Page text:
Herring Shoes

HOME > Interviews >

IN CONVERSATION WITH JONATHAN CHURCH OF CHEANEY

WE FIND OUT WHAT IT MEANS FOR A BRAND TO WIN A QUEEN’S AWARD FOR ENTERPRISE IN INTERNATIONAL TRADE

Written by in Interviews on the / In Conversation with Jonathan Church of Cheaney

In Conversation With Jonathan Church of Cheaney

A brand that's much revered amongst its peers and fashion bloggers alike. It takes 8 Weeks and up to 200 different hand operations to make a pair of Cheaney shoes. 160 skilled craftsmen and women, some of whom are fifth generation employees themselves that are central to the production workforce. Joseph Cheaney recently received the much coveted Queen’s Award for Enterprise in International Trade. MenswearStyle had an opportunity to speak to Jonathan Church, Joint manager of Joseph Cheaney to find out more.

So how will you receive the award? 

"There will be a reception at the Palace, however the real bonus will be for the workers as the Lord Lieutenant will present the award in person at the factory. We have been shortlisted before for the award, any company can apply. But what the Palace does is always give you feedback for the reasons why you don't win, which is nice."

What will the award do for the brand? 

"It gives the brand some awareness. My cousin Joseph and I have been plugging away with the brand for nearly 7 years since the buyout. There's been plenty of unglamorous exhibitions and door knocking that goes on to something like this off the ground, but really the accolade is just a huge pat on the back to the workers. Everyone has played a part." 

Have you any more plans to open anymore stores? 

"Well we have opened up two this year already, one in Cambridge and one just this week in Leeds. So we are going to take a little time out. But the aim is to open up one a year. We have a pop up store in Bicester village which is doing very well too. The aim is to open up a store where the footfall is good."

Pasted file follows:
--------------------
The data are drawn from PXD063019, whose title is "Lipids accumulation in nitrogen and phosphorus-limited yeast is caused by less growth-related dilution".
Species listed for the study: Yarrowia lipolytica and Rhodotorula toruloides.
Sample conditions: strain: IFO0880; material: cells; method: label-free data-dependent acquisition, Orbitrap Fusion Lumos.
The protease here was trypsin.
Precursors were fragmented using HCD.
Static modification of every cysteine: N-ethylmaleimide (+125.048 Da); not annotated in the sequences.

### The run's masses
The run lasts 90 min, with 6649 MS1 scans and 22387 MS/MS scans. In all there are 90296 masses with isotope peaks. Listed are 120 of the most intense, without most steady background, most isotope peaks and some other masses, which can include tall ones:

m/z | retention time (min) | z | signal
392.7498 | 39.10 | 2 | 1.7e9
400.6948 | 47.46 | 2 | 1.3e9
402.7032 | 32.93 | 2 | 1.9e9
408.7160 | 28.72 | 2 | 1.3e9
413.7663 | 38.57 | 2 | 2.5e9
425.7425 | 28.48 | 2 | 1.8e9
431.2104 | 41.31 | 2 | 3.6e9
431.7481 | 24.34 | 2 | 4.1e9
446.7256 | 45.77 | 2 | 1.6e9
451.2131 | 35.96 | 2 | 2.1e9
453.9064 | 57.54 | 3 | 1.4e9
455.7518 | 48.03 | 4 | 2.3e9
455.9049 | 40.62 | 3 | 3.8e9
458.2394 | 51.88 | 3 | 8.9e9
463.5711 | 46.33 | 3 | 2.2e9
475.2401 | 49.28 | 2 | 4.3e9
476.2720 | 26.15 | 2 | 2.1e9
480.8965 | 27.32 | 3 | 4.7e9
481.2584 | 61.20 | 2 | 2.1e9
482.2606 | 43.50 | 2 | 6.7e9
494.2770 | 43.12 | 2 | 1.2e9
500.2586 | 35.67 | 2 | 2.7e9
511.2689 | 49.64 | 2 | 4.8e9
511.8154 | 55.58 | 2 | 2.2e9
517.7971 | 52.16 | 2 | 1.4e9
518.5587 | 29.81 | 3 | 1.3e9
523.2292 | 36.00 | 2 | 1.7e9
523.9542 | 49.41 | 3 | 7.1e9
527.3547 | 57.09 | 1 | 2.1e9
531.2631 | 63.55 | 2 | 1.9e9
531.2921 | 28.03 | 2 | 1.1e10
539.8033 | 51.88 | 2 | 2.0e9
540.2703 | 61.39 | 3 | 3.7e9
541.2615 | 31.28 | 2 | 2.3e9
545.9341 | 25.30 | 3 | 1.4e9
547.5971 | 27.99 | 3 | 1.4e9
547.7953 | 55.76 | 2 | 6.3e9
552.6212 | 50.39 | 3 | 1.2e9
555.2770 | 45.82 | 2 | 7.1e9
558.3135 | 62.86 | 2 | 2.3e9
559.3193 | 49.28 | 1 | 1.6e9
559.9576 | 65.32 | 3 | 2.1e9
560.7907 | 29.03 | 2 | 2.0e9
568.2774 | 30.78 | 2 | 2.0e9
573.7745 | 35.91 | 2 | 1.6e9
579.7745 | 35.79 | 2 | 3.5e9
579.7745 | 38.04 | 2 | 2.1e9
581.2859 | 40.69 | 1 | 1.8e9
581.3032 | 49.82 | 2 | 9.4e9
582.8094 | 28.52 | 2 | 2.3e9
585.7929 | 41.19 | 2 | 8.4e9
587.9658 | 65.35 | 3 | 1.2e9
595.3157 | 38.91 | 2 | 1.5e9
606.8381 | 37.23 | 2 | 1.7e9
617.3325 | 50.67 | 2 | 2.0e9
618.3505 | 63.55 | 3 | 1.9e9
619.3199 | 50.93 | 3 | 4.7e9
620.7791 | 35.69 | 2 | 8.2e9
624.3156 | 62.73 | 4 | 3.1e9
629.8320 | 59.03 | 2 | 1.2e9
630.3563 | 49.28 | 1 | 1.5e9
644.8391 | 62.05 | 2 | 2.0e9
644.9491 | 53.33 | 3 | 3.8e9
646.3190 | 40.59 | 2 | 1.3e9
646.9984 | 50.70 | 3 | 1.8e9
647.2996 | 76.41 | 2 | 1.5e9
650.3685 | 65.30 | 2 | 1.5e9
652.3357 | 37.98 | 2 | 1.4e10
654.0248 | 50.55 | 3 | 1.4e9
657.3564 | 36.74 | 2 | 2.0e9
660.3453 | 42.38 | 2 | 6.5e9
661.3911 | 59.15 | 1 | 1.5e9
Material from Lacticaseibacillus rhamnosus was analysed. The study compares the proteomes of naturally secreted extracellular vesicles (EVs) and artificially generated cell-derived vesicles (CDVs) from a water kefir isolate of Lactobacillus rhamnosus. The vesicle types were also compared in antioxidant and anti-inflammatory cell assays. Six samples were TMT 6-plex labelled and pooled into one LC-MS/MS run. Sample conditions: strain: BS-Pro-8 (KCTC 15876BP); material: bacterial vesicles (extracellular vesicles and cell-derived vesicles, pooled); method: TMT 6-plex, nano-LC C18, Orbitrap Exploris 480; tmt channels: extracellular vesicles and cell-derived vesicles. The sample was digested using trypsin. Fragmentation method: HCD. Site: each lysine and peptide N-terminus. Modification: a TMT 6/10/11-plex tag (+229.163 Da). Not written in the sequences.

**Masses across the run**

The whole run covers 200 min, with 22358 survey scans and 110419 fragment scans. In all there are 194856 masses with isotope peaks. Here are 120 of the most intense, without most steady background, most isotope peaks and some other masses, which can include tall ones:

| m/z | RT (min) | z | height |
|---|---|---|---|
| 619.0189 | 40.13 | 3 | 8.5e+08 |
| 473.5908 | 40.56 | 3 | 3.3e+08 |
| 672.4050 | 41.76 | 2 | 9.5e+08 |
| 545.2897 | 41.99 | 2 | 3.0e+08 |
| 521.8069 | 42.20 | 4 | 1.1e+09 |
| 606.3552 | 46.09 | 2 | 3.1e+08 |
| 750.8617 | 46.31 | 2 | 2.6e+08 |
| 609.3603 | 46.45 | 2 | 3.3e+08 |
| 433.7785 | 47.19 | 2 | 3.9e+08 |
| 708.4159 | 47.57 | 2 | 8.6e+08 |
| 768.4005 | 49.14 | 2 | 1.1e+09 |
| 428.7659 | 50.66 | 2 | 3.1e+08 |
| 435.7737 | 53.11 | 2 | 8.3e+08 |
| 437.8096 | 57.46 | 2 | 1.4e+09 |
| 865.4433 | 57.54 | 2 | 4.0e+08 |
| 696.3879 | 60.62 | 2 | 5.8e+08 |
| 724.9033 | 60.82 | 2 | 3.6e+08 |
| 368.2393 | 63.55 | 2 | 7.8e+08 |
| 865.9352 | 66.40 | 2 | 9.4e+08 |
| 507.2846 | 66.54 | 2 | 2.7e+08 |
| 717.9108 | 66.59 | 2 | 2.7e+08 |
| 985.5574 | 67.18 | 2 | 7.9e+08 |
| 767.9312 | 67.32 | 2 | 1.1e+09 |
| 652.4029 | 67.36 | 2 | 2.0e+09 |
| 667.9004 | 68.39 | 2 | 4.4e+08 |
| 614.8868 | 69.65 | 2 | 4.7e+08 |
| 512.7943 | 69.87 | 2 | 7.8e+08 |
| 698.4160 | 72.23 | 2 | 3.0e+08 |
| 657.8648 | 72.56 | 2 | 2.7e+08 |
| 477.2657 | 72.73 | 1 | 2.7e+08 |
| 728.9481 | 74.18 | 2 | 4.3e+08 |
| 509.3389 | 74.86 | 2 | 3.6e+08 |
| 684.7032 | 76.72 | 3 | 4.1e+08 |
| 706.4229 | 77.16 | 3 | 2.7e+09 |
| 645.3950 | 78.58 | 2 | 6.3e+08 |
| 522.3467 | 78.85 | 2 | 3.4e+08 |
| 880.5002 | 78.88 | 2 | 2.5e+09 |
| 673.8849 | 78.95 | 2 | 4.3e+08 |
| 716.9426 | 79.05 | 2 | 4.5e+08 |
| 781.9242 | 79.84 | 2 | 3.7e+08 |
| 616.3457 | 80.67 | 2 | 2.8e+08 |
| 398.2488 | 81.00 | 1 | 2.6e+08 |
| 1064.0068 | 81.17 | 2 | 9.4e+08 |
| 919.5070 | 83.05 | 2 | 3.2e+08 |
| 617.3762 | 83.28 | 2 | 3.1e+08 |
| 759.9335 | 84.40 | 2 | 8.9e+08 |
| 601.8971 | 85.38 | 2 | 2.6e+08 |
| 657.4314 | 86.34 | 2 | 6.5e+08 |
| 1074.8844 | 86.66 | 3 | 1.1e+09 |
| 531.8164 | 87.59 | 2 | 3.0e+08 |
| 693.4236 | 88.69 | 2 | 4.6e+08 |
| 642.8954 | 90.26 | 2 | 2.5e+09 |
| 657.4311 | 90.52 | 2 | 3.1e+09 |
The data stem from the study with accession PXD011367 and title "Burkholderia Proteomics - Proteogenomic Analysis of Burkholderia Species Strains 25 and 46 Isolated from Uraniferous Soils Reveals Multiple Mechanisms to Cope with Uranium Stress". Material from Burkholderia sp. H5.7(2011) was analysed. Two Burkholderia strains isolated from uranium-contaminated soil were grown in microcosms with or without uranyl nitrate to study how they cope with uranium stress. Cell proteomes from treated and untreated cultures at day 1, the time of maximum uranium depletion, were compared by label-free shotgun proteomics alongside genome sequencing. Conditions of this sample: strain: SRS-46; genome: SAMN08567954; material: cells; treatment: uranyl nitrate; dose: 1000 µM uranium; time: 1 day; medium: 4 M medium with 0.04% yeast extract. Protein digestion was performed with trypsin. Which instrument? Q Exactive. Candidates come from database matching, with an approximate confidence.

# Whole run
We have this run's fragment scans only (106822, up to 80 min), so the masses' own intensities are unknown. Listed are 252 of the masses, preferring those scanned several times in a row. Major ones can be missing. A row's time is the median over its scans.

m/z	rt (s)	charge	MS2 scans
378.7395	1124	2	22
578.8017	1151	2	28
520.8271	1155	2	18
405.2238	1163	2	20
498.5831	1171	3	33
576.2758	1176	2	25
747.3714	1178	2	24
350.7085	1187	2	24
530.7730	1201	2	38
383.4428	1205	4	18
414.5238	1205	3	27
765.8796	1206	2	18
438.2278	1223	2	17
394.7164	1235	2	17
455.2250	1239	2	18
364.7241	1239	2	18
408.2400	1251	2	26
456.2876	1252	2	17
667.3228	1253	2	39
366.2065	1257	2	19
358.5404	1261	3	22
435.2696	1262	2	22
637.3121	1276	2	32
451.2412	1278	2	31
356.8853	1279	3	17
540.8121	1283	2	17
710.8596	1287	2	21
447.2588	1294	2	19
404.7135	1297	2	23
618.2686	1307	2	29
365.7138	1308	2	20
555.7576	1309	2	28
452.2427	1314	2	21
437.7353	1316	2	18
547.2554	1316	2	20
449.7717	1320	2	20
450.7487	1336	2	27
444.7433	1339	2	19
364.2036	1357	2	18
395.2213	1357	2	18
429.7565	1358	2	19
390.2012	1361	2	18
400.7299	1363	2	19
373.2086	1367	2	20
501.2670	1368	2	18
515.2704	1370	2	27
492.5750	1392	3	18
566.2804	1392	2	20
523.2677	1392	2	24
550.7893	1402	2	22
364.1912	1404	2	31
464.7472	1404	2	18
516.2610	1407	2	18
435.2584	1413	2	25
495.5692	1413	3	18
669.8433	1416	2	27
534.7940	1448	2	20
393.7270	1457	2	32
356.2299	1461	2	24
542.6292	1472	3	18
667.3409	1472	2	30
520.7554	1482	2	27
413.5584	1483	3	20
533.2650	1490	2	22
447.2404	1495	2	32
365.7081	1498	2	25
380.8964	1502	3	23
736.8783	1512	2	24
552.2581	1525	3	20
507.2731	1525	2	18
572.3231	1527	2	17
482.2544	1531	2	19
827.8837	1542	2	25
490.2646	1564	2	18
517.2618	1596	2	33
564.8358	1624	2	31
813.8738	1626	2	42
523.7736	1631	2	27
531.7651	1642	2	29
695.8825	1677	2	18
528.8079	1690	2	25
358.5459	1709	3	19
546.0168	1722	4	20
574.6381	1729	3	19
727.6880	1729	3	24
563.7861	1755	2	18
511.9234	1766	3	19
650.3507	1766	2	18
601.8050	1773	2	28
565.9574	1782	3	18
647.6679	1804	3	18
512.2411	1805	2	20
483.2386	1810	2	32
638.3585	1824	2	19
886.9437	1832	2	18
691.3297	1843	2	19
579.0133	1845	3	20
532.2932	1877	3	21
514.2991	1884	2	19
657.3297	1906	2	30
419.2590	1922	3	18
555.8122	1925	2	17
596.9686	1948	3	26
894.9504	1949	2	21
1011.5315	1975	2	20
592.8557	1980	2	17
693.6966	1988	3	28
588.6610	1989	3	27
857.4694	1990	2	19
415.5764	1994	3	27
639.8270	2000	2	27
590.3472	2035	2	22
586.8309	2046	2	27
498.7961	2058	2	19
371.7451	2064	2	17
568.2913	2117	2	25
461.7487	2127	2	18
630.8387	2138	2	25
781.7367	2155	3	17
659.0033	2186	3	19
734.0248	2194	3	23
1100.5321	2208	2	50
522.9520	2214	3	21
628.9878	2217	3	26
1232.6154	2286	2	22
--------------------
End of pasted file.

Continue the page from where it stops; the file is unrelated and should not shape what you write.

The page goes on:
How did the buyout come about? Who approached who? 

"It was a strategic move, the seller wanted to sell and I was convinced that it was a good idea, not without risk mind. The factory was good, the brand and the product has always been great. We thought there were areas we could push the brand further, baring in mind that Cheaney's have only been making shoes for themselves since the 70s, although it's been going for 130 years it's always been making shoes for other people - so we knew that we had a lot of work to do to get brand awareness."  

Do the factory workers get any free shoes when they clock out on a Friday? 

"I used to work in a chicken factory as a summer job, they would offer me a half price chicken on a Friday. Not a great job, spent most of my time in the freezer. We have an outlet in the factory where we sell rejects for discounts. The workers have exclusive access to those."

Comments

comments powered by Disqus
previous post
next post
Advertisement